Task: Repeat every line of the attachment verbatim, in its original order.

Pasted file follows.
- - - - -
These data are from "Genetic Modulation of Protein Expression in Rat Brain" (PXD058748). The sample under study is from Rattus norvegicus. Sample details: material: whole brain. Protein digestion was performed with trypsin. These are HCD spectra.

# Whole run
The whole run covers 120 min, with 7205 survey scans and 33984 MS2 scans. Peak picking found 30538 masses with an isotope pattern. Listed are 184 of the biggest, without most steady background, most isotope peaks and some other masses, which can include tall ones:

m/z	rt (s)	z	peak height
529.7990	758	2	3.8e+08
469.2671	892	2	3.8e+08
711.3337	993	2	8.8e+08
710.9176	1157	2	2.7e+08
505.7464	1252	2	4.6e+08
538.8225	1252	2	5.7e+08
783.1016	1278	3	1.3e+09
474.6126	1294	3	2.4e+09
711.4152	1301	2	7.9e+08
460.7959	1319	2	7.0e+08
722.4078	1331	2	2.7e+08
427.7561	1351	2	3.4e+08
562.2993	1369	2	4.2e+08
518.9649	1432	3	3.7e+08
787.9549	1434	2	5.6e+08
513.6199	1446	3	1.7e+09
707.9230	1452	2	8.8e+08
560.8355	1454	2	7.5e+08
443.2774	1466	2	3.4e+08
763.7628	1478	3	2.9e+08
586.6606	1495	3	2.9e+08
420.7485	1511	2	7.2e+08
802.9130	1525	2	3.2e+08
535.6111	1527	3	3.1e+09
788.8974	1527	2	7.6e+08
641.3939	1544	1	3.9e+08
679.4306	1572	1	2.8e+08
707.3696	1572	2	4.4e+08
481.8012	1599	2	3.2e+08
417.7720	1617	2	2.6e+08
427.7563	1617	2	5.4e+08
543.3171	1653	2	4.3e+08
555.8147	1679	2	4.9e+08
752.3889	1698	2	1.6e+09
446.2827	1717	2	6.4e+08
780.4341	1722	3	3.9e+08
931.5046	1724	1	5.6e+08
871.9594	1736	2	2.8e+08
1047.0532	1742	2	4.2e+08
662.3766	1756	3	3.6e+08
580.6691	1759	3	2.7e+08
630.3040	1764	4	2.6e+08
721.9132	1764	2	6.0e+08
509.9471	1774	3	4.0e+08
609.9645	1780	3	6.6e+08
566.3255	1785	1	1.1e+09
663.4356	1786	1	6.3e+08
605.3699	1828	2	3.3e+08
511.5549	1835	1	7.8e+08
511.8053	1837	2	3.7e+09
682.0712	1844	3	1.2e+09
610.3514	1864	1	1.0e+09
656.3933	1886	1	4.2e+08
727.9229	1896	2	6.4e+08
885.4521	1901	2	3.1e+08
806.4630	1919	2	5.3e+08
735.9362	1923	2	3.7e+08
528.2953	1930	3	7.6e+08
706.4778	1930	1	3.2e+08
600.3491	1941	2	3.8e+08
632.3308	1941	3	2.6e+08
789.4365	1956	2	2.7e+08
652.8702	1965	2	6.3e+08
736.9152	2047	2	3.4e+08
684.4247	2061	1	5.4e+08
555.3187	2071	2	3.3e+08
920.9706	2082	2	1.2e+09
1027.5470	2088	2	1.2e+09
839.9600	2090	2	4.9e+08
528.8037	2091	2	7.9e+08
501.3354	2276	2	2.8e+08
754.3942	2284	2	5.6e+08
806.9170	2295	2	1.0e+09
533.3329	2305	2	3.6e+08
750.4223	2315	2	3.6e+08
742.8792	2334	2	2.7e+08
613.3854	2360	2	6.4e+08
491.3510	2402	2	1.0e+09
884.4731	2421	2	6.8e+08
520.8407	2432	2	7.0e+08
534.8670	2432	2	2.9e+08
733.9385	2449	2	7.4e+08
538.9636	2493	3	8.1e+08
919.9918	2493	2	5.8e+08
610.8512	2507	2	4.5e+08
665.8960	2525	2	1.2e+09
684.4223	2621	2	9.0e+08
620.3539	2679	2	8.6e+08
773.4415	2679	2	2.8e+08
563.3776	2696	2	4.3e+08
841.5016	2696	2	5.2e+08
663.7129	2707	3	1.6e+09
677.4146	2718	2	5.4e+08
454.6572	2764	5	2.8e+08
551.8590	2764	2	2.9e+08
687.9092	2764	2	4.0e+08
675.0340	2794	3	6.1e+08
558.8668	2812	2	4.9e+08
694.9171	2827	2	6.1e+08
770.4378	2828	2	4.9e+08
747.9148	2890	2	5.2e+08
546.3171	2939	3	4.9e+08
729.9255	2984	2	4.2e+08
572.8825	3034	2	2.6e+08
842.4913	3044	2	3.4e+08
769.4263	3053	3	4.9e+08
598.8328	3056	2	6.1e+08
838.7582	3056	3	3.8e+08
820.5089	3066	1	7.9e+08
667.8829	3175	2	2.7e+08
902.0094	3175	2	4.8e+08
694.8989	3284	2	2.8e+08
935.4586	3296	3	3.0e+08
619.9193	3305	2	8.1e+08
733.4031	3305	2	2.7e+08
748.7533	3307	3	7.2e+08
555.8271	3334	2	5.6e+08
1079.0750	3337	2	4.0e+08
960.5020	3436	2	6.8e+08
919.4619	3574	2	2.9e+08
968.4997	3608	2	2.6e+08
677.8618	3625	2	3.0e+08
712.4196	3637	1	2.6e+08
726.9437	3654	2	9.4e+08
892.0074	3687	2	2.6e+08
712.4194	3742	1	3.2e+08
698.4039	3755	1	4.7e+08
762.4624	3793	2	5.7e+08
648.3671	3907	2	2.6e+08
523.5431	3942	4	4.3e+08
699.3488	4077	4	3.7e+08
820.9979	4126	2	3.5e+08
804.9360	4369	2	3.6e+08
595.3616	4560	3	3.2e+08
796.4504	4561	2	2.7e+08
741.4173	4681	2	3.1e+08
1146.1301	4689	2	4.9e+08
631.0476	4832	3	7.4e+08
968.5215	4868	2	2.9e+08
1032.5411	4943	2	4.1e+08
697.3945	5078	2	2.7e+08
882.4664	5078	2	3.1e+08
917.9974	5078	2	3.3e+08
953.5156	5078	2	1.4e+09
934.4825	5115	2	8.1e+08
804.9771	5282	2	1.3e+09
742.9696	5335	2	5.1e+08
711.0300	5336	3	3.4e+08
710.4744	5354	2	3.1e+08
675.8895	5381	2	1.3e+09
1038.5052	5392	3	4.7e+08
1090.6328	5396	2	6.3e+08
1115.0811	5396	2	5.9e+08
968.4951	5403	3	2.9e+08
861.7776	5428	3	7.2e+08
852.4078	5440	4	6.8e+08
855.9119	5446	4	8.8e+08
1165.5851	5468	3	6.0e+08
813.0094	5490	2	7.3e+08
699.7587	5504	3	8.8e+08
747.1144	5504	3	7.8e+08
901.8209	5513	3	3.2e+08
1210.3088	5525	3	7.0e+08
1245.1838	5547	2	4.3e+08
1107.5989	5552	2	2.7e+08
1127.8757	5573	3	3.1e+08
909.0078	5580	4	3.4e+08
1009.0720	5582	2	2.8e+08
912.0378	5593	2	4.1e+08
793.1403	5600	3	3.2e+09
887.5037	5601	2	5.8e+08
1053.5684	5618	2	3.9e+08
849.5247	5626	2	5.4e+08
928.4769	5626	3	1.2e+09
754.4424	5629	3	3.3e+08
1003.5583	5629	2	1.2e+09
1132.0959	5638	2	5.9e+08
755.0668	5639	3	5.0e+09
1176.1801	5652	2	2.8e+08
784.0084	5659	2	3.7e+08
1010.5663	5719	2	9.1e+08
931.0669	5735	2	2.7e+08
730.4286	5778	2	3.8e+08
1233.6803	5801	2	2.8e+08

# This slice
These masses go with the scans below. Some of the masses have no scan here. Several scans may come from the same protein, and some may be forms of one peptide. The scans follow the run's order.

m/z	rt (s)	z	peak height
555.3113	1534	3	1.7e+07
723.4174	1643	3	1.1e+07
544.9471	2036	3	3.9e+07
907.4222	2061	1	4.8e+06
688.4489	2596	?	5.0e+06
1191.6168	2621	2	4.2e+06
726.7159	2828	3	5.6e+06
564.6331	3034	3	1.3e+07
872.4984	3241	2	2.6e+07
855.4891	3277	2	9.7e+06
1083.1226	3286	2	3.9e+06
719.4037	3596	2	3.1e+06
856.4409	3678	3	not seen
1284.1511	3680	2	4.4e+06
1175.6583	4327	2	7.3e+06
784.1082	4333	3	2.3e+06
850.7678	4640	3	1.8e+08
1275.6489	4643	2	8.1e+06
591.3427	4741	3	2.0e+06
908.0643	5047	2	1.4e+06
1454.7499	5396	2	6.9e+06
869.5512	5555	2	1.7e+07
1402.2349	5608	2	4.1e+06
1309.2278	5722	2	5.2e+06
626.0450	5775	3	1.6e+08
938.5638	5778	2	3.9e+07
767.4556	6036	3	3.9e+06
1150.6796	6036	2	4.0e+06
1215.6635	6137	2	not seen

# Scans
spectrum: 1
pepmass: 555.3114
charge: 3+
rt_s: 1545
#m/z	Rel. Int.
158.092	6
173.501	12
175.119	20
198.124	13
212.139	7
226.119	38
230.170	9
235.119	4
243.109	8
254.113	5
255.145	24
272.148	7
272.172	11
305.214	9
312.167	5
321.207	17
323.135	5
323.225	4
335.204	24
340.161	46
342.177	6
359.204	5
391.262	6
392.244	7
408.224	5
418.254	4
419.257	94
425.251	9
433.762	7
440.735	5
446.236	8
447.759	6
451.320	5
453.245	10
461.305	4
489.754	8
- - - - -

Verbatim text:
These data are from "Genetic Modulation of Protein Expression in Rat Brain" (PXD058748). The sample under study is from Rattus norvegicus. Sample details: material: whole brain. Protein digestion was performed with trypsin. These are HCD spectra.

# Whole run
The whole run covers 120 min, with 7205 survey scans and 33984 MS2 scans. Peak picking found 30538 masses with an isotope pattern. Listed are 184 of the biggest, without most steady background, most isotope peaks and some other masses, which can include tall ones:

m/z	rt (s)	z	peak height
529.7990	758	2	3.8e+08
469.2671	892	2	3.8e+08
711.3337	993	2	8.8e+08
710.9176	1157	2	2.7e+08
505.7464	1252	2	4.6e+08
538.8225	1252	2	5.7e+08
783.1016	1278	3	1.3e+09
474.6126	1294	3	2.4e+09
711.4152	1301	2	7.9e+08
460.7959	1319	2	7.0e+08
722.4078	1331	2	2.7e+08
427.7561	1351	2	3.4e+08
562.2993	1369	2	4.2e+08
518.9649	1432	3	3.7e+08
787.9549	1434	2	5.6e+08
513.6199	1446	3	1.7e+09
707.9230	1452	2	8.8e+08
560.8355	1454	2	7.5e+08
443.2774	1466	2	3.4e+08
763.7628	1478	3	2.9e+08
586.6606	1495	3	2.9e+08
420.7485	1511	2	7.2e+08
802.9130	1525	2	3.2e+08
535.6111	1527	3	3.1e+09
788.8974	1527	2	7.6e+08
641.3939	1544	1	3.9e+08
679.4306	1572	1	2.8e+08
707.3696	1572	2	4.4e+08
481.8012	1599	2	3.2e+08
417.7720	1617	2	2.6e+08
427.7563	1617	2	5.4e+08
543.3171	1653	2	4.3e+08
555.8147	1679	2	4.9e+08
752.3889	1698	2	1.6e+09
446.2827	1717	2	6.4e+08
780.4341	1722	3	3.9e+08
931.5046	1724	1	5.6e+08
871.9594	1736	2	2.8e+08
1047.0532	1742	2	4.2e+08
662.3766	1756	3	3.6e+08
580.6691	1759	3	2.7e+08
630.3040	1764	4	2.6e+08
721.9132	1764	2	6.0e+08
509.9471	1774	3	4.0e+08
609.9645	1780	3	6.6e+08
566.3255	1785	1	1.1e+09
663.4356	1786	1	6.3e+08
605.3699	1828	2	3.3e+08
511.5549	1835	1	7.8e+08
511.8053	1837	2	3.7e+09
682.0712	1844	3	1.2e+09
610.3514	1864	1	1.0e+09
656.3933	1886	1	4.2e+08
727.9229	1896	2	6.4e+08
885.4521	1901	2	3.1e+08
806.4630	1919	2	5.3e+08
735.9362	1923	2	3.7e+08
528.2953	1930	3	7.6e+08
706.4778	1930	1	3.2e+08
600.3491	1941	2	3.8e+08
632.3308	1941	3	2.6e+08
789.4365	1956	2	2.7e+08
652.8702	1965	2	6.3e+08
736.9152	2047	2	3.4e+08
684.4247	2061	1	5.4e+08
555.3187	2071	2	3.3e+08
920.9706	2082	2	1.2e+09
1027.5470	2088	2	1.2e+09
839.9600	2090	2	4.9e+08
528.8037	2091	2	7.9e+08
501.3354	2276	2	2.8e+08
754.3942	2284	2	5.6e+08
806.9170	2295	2	1.0e+09
533.3329	2305	2	3.6e+08
750.4223	2315	2	3.6e+08
742.8792	2334	2	2.7e+08
613.3854	2360	2	6.4e+08
491.3510	2402	2	1.0e+09
884.4731	2421	2	6.8e+08
520.8407	2432	2	7.0e+08
534.8670	2432	2	2.9e+08
733.9385	2449	2	7.4e+08
538.9636	2493	3	8.1e+08
919.9918	2493	2	5.8e+08
610.8512	2507	2	4.5e+08
665.8960	2525	2	1.2e+09
684.4223	2621	2	9.0e+08
620.3539	2679	2	8.6e+08
773.4415	2679	2	2.8e+08
563.3776	2696	2	4.3e+08
841.5016	2696	2	5.2e+08
663.7129	2707	3	1.6e+09
677.4146	2718	2	5.4e+08
454.6572	2764	5	2.8e+08
551.8590	2764	2	2.9e+08
687.9092	2764	2	4.0e+08
675.0340	2794	3	6.1e+08
558.8668	2812	2	4.9e+08
694.9171	2827	2	6.1e+08
770.4378	2828	2	4.9e+08
747.9148	2890	2	5.2e+08
546.3171	2939	3	4.9e+08
729.9255	2984	2	4.2e+08
572.8825	3034	2	2.6e+08
842.4913	3044	2	3.4e+08
769.4263	3053	3	4.9e+08
598.8328	3056	2	6.1e+08
838.7582	3056	3	3.8e+08
820.5089	3066	1	7.9e+08
667.8829	3175	2	2.7e+08
902.0094	3175	2	4.8e+08
694.8989	3284	2	2.8e+08
935.4586	3296	3	3.0e+08
619.9193	3305	2	8.1e+08
733.4031	3305	2	2.7e+08
748.7533	3307	3	7.2e+08
555.8271	3334	2	5.6e+08
1079.0750	3337	2	4.0e+08
960.5020	3436	2	6.8e+08
919.4619	3574	2	2.9e+08
968.4997	3608	2	2.6e+08
677.8618	3625	2	3.0e+08
712.4196	3637	1	2.6e+08
726.9437	3654	2	9.4e+08
892.0074	3687	2	2.6e+08
712.4194	3742	1	3.2e+08
698.4039	3755	1	4.7e+08
762.4624	3793	2	5.7e+08
648.3671	3907	2	2.6e+08
523.5431	3942	4	4.3e+08
699.3488	4077	4	3.7e+08
820.9979	4126	2	3.5e+08
804.9360	4369	2	3.6e+08
595.3616	4560	3	3.2e+08
796.4504	4561	2	2.7e+08
741.4173	4681	2	3.1e+08
1146.1301	4689	2	4.9e+08
631.0476	4832	3	7.4e+08
968.5215	4868	2	2.9e+08
1032.5411	4943	2	4.1e+08
697.3945	5078	2	2.7e+08
882.4664	5078	2	3.1e+08
917.9974	5078	2	3.3e+08
953.5156	5078	2	1.4e+09
934.4825	5115	2	8.1e+08
804.9771	5282	2	1.3e+09
742.9696	5335	2	5.1e+08
711.0300	5336	3	3.4e+08
710.4744	5354	2	3.1e+08
675.8895	5381	2	1.3e+09
1038.5052	5392	3	4.7e+08
1090.6328	5396	2	6.3e+08
1115.0811	5396	2	5.9e+08
968.4951	5403	3	2.9e+08
861.7776	5428	3	7.2e+08
852.4078	5440	4	6.8e+08
855.9119	5446	4	8.8e+08
1165.5851	5468	3	6.0e+08
813.0094	5490	2	7.3e+08
699.7587	5504	3	8.8e+08
747.1144	5504	3	7.8e+08
901.8209	5513	3	3.2e+08
1210.3088	5525	3	7.0e+08
1245.1838	5547	2	4.3e+08
1107.5989	5552	2	2.7e+08
1127.8757	5573	3	3.1e+08
909.0078	5580	4	3.4e+08
1009.0720	5582	2	2.8e+08
912.0378	5593	2	4.1e+08
793.1403	5600	3	3.2e+09
887.5037	5601	2	5.8e+08
1053.5684	5618	2	3.9e+08
849.5247	5626	2	5.4e+08
928.4769	5626	3	1.2e+09
754.4424	5629	3	3.3e+08
1003.5583	5629	2	1.2e+09
1132.0959	5638	2	5.9e+08
755.0668	5639	3	5.0e+09
1176.1801	5652	2	2.8e+08
784.0084	5659	2	3.7e+08
1010.5663	5719	2	9.1e+08
931.0669	5735	2	2.7e+08
730.4286	5778	2	3.8e+08
1233.6803	5801	2	2.8e+08

# This slice
These masses go with the scans below. Some of the masses have no scan here. Several scans may come from the same protein, and some may be forms of one peptide. The scans follow the run's order.

m/z	rt (s)	z	peak height
555.3113	1534	3	1.7e+07
723.4174	1643	3	1.1e+07
544.9471	2036	3	3.9e+07
907.4222	2061	1	4.8e+06
688.4489	2596	?	5.0e+06
1191.6168	2621	2	4.2e+06
726.7159	2828	3	5.6e+06
564.6331	3034	3	1.3e+07
872.4984	3241	2	2.6e+07
855.4891	3277	2	9.7e+06
1083.1226	3286	2	3.9e+06
719.4037	3596	2	3.1e+06
856.4409	3678	3	not seen
1284.1511	3680	2	4.4e+06
1175.6583	4327	2	7.3e+06
784.1082	4333	3	2.3e+06
850.7678	4640	3	1.8e+08
1275.6489	4643	2	8.1e+06
591.3427	4741	3	2.0e+06
908.0643	5047	2	1.4e+06
1454.7499	5396	2	6.9e+06
869.5512	5555	2	1.7e+07
1402.2349	5608	2	4.1e+06
1309.2278	5722	2	5.2e+06
626.0450	5775	3	1.6e+08
938.5638	5778	2	3.9e+07
767.4556	6036	3	3.9e+06
1150.6796	6036	2	4.0e+06
1215.6635	6137	2	not seen

# Scans
spectrum: 1
pepmass: 555.3114
charge: 3+
rt_s: 1545
#m/z	Rel. Int.
158.092	6
173.501	12
175.119	20
198.124	13
212.139	7
226.119	38
230.170	9
235.119	4
243.109	8
254.113	5
255.145	24
272.148	7
272.172	11
305.214	9
312.167	5
321.207	17
323.135	5
323.225	4
335.204	24
340.161	46
342.177	6
359.204	5
391.262	6
392.244	7
408.224	5
418.254	4
419.257	94
425.251	9
433.762	7
440.735	5
446.236	8
447.759	6
451.320	5
453.245	10
461.305	4
489.754	8